Greek Code of Conduct

Rules to Live By

Rule # 1: Citizens must keep their promises.

Do: Agree and plan to keep a promise

After Odysseus meets his companion Elpenor in the underworld, he listens to his request for being buried in the honorable way. He then replies, “Unhappy man, I’ll do this, complete it all (185).”

Do not: Go back on your word

Even after making a promise to Odysseus, his men killed Helios cattle on page 217. “So come, let’s drive away the best of Helios’ cattle, and then we’ll sacrifice to the immortal gods who hold wide heaven.”

Rule # 2: Citizens must welcome anyone that comes to their door

Do: Treat one’s guest as heroes

Follow the footsteps of Penelope when she greets Odysseus who was disguised as a beggar on page 325. “But come, women, wash the stranger and make his bed, with bedding, blankets and lustrous spreads to keep him warm till Dawn comes up and takes her golden throne.”

Do not: Eat one’s guest

In Book 9, Polyphemus greeted Odysseus’s men by eating them when they showed up in his cave as wandering heroes.

Rule # 3: Citizens must do whatever they can to protect themselves and others

Do: Protect others and yourself

In Book 9, in order for Odysseus to keep his men safe form Polyphemus the man eater, he drank wine with the Cyclopes until he was drunk enough for him and his men to escape.

Do not: Lead others into danger

“We soon reached his cave but didn’t find him. He was pasturing his rich flocks in the fields. We went inside the cave and looked around (152).”

Rule # 4: One Should Remain Humble Throughout Any Situation

Do: Remain Humble Even When Praised by Others for Being a Hero

Odysseus realizes that men find his victory in the Trojan War to be heroic. “Men hold [him] formidable for guile in peace and war” (Book 9). Odysseus does not become overzealous when men mention his victory, but instead he credits the gods for his victory. Odysseus’s actions result in extra protection from the gods. Goddesses, such as Athena and Circe, also reward Odysseus by giving him information about his journey and what is to come. Greek citizens rely on being humble because it shows respect towards others and that they do not find themselves to be prestigious when they commit a remarkable action.

Do Not: Overuse Heroism

After Odysseus and his crew win the Trojan War, instead of starting to return to their home of Ithaca, Odysseus decides to lead his crew to the Cicones where they, “raid the Cicones, [rob] and [kill] people, until the Ciconian army kills 72 of Odysseus’s men and drives the rest out to sea” (Book 9). Odysseus is living off his status of being the winner of the Trojan War. Instead of recognizing his victory and being thankful for the win, Odysseus abuses his heroic status by killing a town of innocent people. Odysseus’s actions result in the death of 72 of his men.

Rule # 5: One Should Entrust in Higher Beings

Do: Have Trust in the Gods

When leaving Circe’s Island, Odysseus decides, “to tell the men...of Circe’s warnings about the Sirens, whom they will soon encounter” (Book 12). Odysseus trusts what Circe has to say and believes that what she is saying is beneficial towards the success of the men on the their journey. Odysseus’s reward from following this rule is that instead of losing all of his men from going through the Charybdis, Circe’s information only allows for Odysseus to lose six of his men. Greek citizens value higher beings because their information can be detrimental through times of crisis.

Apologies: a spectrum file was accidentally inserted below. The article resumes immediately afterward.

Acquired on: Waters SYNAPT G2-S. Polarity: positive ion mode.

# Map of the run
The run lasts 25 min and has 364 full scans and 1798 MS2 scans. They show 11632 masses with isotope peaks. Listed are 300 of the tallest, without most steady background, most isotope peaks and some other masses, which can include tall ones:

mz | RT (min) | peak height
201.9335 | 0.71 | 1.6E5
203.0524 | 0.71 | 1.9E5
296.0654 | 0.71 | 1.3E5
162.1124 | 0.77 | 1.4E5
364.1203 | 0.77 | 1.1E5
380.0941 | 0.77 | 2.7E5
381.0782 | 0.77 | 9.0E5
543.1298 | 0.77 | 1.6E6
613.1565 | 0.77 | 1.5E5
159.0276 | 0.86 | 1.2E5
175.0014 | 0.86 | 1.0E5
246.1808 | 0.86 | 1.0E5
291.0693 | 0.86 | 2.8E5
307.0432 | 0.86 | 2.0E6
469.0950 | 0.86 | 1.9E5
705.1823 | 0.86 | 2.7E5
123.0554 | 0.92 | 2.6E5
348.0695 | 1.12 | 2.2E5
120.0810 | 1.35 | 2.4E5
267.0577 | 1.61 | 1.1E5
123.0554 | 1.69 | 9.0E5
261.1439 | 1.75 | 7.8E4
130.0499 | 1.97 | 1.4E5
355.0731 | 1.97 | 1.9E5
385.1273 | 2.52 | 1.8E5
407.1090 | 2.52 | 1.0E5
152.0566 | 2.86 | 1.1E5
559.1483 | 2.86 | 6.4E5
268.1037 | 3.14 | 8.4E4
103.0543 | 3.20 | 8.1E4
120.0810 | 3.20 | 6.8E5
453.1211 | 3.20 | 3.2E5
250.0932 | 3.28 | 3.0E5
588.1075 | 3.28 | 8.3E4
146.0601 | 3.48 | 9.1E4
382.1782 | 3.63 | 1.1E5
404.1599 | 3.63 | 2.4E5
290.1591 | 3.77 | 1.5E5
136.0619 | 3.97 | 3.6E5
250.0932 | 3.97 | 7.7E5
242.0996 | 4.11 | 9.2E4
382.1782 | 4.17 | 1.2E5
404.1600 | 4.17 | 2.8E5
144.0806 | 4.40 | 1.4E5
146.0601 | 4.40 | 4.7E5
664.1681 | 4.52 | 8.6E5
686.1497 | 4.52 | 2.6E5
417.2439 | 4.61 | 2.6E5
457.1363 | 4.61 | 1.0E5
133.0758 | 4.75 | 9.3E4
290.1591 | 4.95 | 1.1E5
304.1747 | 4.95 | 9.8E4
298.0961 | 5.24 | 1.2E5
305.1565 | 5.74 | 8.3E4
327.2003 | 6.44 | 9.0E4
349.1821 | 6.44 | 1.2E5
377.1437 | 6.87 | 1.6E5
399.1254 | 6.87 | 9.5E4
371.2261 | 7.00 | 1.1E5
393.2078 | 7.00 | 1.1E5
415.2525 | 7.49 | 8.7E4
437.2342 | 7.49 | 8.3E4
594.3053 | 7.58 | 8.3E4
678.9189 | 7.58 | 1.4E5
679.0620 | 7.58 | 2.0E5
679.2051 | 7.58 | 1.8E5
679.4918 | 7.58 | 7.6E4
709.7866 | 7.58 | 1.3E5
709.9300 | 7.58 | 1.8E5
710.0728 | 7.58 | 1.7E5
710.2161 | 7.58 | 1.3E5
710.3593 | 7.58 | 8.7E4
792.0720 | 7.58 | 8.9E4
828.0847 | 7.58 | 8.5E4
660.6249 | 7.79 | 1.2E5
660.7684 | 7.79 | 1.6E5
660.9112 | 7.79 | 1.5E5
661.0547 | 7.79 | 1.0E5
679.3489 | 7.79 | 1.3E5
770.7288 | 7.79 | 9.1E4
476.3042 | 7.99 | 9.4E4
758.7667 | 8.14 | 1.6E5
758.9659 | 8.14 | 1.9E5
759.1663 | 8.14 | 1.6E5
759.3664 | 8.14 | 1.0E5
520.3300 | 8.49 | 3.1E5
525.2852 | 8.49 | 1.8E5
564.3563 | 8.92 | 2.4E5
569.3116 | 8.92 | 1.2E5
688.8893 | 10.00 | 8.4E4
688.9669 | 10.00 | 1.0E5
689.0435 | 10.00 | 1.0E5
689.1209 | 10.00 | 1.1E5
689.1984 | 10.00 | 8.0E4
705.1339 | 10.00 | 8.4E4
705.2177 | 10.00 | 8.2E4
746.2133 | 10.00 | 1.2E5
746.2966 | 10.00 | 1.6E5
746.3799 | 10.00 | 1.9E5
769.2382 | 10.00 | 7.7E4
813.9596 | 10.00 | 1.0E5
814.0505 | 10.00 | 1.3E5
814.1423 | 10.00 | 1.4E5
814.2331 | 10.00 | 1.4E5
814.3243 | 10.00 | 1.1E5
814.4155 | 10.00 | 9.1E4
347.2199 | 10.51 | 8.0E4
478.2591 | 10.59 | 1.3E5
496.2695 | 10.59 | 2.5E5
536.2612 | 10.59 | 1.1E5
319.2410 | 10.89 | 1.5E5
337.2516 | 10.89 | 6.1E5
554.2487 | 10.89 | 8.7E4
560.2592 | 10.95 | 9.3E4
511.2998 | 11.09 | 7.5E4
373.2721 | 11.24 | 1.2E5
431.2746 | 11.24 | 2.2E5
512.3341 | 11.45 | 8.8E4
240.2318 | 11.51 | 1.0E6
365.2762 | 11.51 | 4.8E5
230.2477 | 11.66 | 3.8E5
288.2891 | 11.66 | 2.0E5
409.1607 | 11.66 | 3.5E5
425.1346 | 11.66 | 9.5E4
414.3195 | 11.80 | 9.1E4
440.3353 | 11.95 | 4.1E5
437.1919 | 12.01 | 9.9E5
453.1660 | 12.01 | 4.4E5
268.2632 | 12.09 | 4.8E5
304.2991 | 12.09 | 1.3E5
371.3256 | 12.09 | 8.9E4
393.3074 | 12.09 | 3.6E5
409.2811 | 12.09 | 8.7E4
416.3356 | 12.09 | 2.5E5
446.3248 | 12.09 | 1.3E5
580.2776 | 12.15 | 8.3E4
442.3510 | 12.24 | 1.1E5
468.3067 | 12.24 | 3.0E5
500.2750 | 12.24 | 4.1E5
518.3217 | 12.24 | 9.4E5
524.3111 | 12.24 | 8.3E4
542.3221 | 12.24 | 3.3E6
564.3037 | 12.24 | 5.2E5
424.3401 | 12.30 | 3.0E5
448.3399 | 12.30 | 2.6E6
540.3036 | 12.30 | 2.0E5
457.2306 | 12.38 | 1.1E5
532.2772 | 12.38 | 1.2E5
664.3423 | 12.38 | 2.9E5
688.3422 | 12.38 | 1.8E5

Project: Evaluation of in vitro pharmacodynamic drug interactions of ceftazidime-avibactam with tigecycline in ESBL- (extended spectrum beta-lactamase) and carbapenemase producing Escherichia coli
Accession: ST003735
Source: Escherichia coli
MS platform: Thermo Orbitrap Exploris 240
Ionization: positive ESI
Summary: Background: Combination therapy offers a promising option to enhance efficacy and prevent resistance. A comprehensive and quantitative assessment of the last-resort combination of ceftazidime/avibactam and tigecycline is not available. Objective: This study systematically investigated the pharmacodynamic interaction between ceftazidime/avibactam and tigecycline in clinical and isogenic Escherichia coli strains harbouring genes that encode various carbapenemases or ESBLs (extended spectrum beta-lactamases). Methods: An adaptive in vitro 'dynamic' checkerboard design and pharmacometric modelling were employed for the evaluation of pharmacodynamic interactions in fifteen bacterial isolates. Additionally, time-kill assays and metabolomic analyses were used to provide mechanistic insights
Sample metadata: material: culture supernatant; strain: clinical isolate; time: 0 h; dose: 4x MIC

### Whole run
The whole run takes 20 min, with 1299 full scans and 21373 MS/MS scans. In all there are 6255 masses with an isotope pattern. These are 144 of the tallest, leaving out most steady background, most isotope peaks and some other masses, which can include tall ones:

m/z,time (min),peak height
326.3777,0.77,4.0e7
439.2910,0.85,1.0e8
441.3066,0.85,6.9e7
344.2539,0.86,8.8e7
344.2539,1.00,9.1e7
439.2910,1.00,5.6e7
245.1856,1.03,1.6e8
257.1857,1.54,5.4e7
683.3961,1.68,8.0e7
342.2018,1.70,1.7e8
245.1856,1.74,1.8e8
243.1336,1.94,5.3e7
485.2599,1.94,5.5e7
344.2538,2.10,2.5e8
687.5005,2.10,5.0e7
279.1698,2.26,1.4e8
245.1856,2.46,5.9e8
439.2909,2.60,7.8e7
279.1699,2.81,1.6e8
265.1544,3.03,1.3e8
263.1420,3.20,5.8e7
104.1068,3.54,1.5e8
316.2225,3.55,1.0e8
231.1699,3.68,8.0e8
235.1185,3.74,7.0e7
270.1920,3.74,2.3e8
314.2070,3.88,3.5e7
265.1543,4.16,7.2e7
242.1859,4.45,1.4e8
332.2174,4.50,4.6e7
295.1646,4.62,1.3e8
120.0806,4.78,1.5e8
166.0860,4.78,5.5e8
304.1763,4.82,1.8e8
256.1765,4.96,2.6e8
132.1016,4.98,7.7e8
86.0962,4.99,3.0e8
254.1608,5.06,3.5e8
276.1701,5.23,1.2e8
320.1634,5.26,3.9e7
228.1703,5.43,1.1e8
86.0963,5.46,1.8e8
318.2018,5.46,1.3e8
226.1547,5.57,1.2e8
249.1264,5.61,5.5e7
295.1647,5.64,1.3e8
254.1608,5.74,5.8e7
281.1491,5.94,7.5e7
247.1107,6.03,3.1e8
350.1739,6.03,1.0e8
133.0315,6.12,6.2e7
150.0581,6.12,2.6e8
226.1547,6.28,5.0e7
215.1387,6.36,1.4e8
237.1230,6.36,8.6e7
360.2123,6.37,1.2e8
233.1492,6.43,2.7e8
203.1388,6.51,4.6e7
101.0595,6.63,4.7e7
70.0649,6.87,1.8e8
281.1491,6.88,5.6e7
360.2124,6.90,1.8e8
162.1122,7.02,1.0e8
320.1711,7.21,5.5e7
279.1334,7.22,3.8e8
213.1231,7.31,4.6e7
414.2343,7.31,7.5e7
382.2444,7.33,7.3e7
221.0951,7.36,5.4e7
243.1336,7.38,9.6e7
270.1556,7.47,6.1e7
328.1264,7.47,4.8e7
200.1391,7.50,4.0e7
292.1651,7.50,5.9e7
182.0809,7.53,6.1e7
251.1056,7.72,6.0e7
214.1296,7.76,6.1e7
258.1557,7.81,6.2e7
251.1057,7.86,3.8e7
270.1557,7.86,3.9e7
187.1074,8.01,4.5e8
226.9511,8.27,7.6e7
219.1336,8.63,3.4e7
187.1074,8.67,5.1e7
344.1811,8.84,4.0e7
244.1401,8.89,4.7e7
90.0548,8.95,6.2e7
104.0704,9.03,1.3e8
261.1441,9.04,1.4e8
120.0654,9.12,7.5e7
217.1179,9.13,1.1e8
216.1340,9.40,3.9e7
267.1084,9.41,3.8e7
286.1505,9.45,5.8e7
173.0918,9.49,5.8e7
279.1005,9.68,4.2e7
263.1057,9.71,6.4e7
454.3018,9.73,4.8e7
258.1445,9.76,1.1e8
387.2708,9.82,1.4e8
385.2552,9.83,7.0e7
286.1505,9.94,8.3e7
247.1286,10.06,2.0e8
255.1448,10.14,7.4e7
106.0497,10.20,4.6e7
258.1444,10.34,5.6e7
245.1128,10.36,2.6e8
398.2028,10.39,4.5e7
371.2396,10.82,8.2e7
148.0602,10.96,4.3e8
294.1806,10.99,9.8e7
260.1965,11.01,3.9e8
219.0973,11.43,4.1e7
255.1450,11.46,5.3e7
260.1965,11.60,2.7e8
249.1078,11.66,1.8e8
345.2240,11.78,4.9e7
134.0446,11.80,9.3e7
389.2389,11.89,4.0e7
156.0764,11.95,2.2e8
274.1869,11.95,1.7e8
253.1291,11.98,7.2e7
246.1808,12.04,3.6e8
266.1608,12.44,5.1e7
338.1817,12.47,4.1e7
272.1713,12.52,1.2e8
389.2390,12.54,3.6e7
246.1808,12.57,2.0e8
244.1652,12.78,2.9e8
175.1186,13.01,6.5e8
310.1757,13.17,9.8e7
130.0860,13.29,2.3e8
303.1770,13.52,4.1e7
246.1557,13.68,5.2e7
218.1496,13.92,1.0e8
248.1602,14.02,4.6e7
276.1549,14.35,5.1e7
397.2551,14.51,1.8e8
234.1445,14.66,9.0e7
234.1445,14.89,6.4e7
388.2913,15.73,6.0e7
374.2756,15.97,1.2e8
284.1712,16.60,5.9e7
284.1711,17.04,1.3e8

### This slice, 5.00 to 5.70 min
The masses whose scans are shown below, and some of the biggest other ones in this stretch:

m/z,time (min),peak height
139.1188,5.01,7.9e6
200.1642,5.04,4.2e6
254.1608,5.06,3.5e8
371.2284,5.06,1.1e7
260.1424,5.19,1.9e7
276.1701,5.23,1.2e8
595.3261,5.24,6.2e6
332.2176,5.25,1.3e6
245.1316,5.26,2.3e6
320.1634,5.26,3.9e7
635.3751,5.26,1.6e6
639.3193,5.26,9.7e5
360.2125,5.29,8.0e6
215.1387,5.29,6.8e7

Do Not: Doubt the Work of the Gods

When Penelope is faced with seeing Odysseus again, Penelope is scared that the gods are playing a trick on her (Book 23). Penelope’s fear shows that she does not fully trust the gods. She thinks the gods would play with her emotions when it comes to confirming if the man in front of her is truly her husband. The consequence of Penelope’s doubt in the gods is that she is forced to have to test Odysseus to find out if he is truly her husband. This leads Odysseus to feel offended by the fact that Penelope finds it necessary to have to test him in order to learn if he is who he says he is.

Rule # 6: One Should Find Happiness or Loves with Others

Do: Enjoy The Company of Friends

As Odysseus and his crew travels towards Ithaca, Odysseus becomes friendly with the women around him. “We two shall mingle and make love upon our bed” (Book 10) is what Odysseus says to Circe’s one he arrives on her island. The Greeks value the company of a woman. They find it necessary for a man to not be alone and to be able to cure their loneliness with another woman. Odysseus’s action of sleeping with Circe’s allows for him to become closer with Circe on a deeper level and for him to not feel as homesick. Greek citizens find that companionship allow for them to learn more about themselves and to be happier.

Do Not: Commit to Marriage with a Partner Who Would Make One Unhappy

Penelope does not have a connection with the suitors so she refuses to marry them. She makes a promise to agree to marry a suitor if they are able to complete a challenge, but she makes the challenge so difficult that none of them can do it. Also, Penelope models her challenge after what Odysseus could do which shows that she still loves him. Greek citizens value companionship when it is with someone who will make them happy. However, they find it unnecessary to waste their time with someone who would they would resent. Penelope does not want to seem rude so she only agrees to marry a suitor if a they can complete a challenge.

By: Niani Mcdonald and Breanna Bullock